- If you don’t come to the door, as they walk away, they pull out a form and mark down your street address with a code that indicates the “householder” (you) is “not-at-home.” Within the next week or so, they will come back to knock at all “not-at-homes.” The list is probably culled a bit more but the remaining not-at-homes will probably have at least one more (attempted) visit.
- If you answer the door and they leave without “placing” any literature with you and you don’t seem open to another visit, they will walk away and not mark down anything.
- If you answer the door and nicely tell them you are too busy to talk, they will probably write your address down to try again when you’re not too busy. After all, you were nice, so that might mean you’re interested.
- If you answer the door and take some literature just to get them to leave, well, now you’ve just encouraged them. It’s like feeding wild raccoons. They’ll be back. They write down your address and note the literature they left with you. They may also leave other notes such as “seems nice” or “has children” – anything to personalize the next visit.
- If they return to talk to you because you either seemed friendly and “open” or took some literature, their goal is to establish a home Bible study with you with the ultimate goal of converting you (and your family), to the JWs.
- If you try to have a philosophical discussion with them about religion, the conversation will end quickly. They are not there to debate the finer points of spirituality, religious studies or philosophy and mostly likely would fail miserably if they tried. They are not scholars; they are zealots “trained” on JW doctrine and literature.
If you don’t want JWs to ever come to your door again, you do have options (at least you did when I was a JW): You can
- tell the JWs on your porch that you’re disfellowshipped (when I’ve done that the JWs pale, turn and almost run away with surprising speed). When I was a JW we’d make a note on the back of the territory card to skip that house in the future.
- ask for the name of their congregation, call its number in the phone book, get the name of an elder and ask to speak with him, tell him you are the homeowner and tell him to put the address on a “do NOT call” list. When I was a JW, on the back of the territory cards, the elder would write down the addresses of people who called and did that.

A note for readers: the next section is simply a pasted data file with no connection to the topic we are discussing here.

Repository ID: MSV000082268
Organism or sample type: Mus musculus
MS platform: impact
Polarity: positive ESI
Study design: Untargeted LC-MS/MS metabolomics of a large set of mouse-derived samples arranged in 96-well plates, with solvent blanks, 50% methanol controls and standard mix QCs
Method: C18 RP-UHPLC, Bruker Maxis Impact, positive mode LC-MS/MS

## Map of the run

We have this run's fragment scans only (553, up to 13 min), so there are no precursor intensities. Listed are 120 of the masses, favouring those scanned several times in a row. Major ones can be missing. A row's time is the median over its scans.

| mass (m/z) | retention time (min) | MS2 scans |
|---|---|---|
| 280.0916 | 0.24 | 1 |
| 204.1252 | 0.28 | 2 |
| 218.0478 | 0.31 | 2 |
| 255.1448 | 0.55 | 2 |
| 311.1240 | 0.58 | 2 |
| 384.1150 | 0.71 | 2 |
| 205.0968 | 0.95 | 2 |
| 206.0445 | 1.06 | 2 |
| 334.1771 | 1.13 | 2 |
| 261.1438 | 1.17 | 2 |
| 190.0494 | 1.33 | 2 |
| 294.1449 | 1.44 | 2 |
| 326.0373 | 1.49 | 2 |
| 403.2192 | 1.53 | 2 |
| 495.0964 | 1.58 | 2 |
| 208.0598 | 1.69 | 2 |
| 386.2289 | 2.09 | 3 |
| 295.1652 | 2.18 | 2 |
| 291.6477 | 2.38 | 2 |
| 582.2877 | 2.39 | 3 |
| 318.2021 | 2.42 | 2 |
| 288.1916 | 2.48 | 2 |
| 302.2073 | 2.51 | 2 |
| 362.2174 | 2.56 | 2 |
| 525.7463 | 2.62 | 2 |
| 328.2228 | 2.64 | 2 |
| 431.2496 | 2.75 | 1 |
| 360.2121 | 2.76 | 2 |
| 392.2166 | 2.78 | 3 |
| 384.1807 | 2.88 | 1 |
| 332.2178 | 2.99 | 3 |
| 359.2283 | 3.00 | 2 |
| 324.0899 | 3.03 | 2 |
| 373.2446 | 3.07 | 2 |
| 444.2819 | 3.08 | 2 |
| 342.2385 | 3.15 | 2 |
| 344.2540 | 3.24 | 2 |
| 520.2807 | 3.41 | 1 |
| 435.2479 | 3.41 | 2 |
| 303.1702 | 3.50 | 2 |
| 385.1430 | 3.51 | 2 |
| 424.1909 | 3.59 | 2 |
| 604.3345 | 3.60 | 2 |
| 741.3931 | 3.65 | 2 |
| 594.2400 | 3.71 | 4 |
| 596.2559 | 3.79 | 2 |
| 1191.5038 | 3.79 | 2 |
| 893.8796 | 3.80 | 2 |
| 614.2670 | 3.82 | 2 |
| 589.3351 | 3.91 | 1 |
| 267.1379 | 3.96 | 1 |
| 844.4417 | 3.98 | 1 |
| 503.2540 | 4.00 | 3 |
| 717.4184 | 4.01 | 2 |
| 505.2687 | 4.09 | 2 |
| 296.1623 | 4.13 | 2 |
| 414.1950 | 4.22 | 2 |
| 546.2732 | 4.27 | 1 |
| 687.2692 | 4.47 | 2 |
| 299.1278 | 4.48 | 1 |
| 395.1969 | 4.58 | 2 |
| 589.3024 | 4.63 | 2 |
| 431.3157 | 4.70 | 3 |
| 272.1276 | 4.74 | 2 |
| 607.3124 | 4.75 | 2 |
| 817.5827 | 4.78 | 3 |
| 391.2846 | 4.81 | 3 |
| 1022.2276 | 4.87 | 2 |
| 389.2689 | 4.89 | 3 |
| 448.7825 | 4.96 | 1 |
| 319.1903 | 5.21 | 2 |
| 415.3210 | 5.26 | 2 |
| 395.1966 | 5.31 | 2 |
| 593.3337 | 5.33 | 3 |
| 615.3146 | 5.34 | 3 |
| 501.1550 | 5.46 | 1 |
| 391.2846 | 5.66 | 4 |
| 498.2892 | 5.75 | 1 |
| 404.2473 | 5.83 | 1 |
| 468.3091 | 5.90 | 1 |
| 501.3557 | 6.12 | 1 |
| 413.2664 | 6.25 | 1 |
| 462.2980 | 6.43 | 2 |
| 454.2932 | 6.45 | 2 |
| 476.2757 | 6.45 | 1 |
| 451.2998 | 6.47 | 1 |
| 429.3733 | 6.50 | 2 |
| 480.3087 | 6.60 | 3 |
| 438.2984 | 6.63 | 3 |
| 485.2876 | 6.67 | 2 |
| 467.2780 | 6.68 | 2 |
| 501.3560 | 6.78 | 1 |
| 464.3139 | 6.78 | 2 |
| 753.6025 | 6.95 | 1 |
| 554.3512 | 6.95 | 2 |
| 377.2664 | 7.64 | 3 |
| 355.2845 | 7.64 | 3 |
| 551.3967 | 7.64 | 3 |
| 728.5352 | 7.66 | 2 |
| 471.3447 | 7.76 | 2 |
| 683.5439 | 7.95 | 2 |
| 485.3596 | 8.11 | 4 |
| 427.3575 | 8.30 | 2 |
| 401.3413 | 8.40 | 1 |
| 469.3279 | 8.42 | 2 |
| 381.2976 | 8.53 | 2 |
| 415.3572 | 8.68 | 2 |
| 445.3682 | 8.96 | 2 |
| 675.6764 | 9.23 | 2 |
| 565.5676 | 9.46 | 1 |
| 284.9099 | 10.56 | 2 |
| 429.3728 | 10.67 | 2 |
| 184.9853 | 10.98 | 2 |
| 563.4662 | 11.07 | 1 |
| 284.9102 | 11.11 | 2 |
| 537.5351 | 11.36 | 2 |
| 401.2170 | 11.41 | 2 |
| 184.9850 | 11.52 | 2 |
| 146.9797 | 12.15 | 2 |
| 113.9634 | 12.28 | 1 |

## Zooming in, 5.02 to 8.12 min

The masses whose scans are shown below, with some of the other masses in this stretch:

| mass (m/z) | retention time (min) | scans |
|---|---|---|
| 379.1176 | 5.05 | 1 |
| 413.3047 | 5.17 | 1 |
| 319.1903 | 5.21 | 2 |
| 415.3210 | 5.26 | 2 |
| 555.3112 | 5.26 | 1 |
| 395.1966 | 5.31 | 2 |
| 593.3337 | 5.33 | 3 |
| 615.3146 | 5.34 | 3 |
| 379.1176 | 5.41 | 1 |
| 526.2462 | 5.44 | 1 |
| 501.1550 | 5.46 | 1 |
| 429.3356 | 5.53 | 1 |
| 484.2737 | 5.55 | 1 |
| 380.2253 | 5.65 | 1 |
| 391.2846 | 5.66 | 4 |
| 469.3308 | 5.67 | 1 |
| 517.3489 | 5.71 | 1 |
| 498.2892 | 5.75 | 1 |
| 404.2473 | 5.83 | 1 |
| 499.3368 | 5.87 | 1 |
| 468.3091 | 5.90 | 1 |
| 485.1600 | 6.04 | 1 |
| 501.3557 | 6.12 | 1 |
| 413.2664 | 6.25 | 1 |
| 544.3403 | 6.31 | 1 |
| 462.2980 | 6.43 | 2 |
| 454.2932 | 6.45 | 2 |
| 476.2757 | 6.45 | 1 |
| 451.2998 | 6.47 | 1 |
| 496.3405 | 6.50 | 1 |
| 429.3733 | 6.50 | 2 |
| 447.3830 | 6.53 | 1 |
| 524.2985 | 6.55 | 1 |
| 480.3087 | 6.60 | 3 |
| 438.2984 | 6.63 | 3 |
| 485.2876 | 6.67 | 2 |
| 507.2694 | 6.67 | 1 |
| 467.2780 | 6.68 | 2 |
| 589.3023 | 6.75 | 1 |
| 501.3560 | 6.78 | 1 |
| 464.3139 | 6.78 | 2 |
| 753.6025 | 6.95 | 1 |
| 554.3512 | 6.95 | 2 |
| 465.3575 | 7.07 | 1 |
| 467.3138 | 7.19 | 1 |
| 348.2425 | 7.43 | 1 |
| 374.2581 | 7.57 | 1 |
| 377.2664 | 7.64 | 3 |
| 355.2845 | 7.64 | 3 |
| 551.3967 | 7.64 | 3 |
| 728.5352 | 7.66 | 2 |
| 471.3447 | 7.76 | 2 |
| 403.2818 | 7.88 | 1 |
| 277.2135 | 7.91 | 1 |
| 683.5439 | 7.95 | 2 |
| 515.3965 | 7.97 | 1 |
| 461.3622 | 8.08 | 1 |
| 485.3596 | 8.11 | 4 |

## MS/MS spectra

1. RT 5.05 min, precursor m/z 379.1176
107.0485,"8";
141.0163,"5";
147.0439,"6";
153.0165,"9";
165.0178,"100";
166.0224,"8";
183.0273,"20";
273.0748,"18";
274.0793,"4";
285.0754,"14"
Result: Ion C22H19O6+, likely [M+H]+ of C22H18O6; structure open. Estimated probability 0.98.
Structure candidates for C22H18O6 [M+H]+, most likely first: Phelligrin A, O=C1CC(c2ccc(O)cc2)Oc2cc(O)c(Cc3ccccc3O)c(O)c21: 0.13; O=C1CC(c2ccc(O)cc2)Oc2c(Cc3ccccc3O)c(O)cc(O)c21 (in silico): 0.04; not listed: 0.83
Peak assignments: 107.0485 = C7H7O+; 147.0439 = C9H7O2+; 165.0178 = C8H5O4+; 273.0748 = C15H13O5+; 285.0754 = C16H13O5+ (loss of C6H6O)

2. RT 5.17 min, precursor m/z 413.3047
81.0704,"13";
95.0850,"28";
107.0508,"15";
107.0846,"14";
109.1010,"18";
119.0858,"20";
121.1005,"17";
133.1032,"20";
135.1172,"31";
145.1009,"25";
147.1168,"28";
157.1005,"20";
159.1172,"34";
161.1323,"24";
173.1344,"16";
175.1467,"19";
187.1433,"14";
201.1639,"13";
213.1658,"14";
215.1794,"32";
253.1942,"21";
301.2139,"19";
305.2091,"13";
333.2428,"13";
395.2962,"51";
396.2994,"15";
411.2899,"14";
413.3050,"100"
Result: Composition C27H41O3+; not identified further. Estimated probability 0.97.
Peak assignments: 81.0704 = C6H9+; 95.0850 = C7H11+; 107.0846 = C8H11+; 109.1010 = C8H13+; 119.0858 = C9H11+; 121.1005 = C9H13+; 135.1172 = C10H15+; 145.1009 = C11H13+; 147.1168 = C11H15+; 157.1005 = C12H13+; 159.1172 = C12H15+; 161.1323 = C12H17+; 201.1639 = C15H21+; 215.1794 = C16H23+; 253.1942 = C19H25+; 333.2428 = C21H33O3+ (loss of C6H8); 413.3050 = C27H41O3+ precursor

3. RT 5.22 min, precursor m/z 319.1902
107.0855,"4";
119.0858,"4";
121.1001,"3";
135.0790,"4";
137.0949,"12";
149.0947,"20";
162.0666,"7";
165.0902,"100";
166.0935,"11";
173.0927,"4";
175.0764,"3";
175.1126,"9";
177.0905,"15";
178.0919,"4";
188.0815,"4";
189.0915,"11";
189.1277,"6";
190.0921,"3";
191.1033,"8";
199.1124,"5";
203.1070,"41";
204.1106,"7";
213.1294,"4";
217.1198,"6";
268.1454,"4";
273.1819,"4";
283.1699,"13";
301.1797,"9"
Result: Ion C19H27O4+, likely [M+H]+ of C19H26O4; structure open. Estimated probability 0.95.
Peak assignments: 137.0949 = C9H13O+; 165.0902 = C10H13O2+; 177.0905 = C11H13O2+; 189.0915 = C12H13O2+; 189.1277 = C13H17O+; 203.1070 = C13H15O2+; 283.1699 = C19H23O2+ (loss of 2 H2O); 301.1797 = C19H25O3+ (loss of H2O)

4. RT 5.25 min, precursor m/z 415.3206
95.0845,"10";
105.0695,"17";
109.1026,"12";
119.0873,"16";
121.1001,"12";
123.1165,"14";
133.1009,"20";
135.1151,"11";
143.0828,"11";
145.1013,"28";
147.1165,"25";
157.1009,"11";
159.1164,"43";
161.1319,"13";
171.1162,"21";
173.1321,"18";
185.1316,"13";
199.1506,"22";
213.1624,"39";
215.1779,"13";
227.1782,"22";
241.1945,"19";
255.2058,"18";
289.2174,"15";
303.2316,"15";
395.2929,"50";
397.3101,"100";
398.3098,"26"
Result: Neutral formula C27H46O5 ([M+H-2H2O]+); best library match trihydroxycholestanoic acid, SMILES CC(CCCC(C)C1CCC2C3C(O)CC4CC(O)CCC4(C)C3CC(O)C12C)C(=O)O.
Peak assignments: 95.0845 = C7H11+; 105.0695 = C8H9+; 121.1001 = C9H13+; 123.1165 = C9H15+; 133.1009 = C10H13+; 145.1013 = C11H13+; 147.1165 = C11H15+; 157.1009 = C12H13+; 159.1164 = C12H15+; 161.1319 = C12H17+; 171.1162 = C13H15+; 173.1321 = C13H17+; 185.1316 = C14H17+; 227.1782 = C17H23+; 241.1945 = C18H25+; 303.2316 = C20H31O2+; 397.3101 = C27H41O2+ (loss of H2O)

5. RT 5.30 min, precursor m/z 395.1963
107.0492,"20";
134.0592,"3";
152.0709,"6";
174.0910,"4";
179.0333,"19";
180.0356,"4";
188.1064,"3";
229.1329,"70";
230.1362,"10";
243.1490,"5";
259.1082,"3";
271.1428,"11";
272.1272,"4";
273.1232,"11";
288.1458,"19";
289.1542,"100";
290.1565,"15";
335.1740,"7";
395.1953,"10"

Extreme Witnessing: Pioneers
While all JWs were expected to spend a minimum of 10 hours witnessing, there were categories that indicated true zealotry:
- “Temporary Pioneers” (people who committed to spending at least 80 hours a month witnessing door-to-door);
- “Pioneers” (people who committed to spending at least 100 hours a month witnessing; and
- “Special Pioneers” (people who moved to “where the need is great” [translation: few JWs in the locality] and witnessed 100 hours a month.
There is no monetary recompense for either witnessing or pioneer service. Simple math tells you that any pioneer has little time to earn money. Not uncommonly pioneers are janitors so they could work at night.
Ultimate Witnessing: Missionary Work
A special category of JW witnessing work is done by JW missionaries. These are people who are invited to attend the Watchtower Bible School of Gilead – the JW missionary school in New York (see Wikipeda). The JWs refer to it simply as “Gilead.” Both single and married couples may be invited. At Gilead, they receive more doctrinal training and frequently language education as they will be sent to countries “where the need is great.” Unlike most missionary groups, JW missionaries do not provide any other service (e.g., hospital, schools, etc.) than witnessing. A parent whose child attends Gilead has unquestioned bragging rights as it reflects on the parents’ piety.
Another category that makes parents swell with pride is having a child who’s been selected as a Bethelite. Bethel is the name given to the JW branch offices where teams of JW volunteers become part of the Bethel Families and provide the labor needed to produce the JW literature. Some Bethelites may be assigned to work on the Bethel Farms to raise the food needed to feed the Bethelites. (The term “indentured servitude” comes to mind.) (To be asked out on a date by a current or former Bethelite was a high honor!)
There is no greater thrill for a JW parent than to say, “My daughter’s a Special Pioneer,” or “My son is at Bethel.” Before I washed my hands of it, I was a Temporary Pioneer (starting when I was in high school – so you can imagine how tired I was all the time). My mother hoped I would be invited to Gilead and be trained as a JW missionary.
I dashed those hopes, and my mother and sister have shunned me since. Both told me that when I admitted I was wrong and returned to “the Truth,” they could talk to me. It’s been close to 30 years; I wonder if they’re still waiting.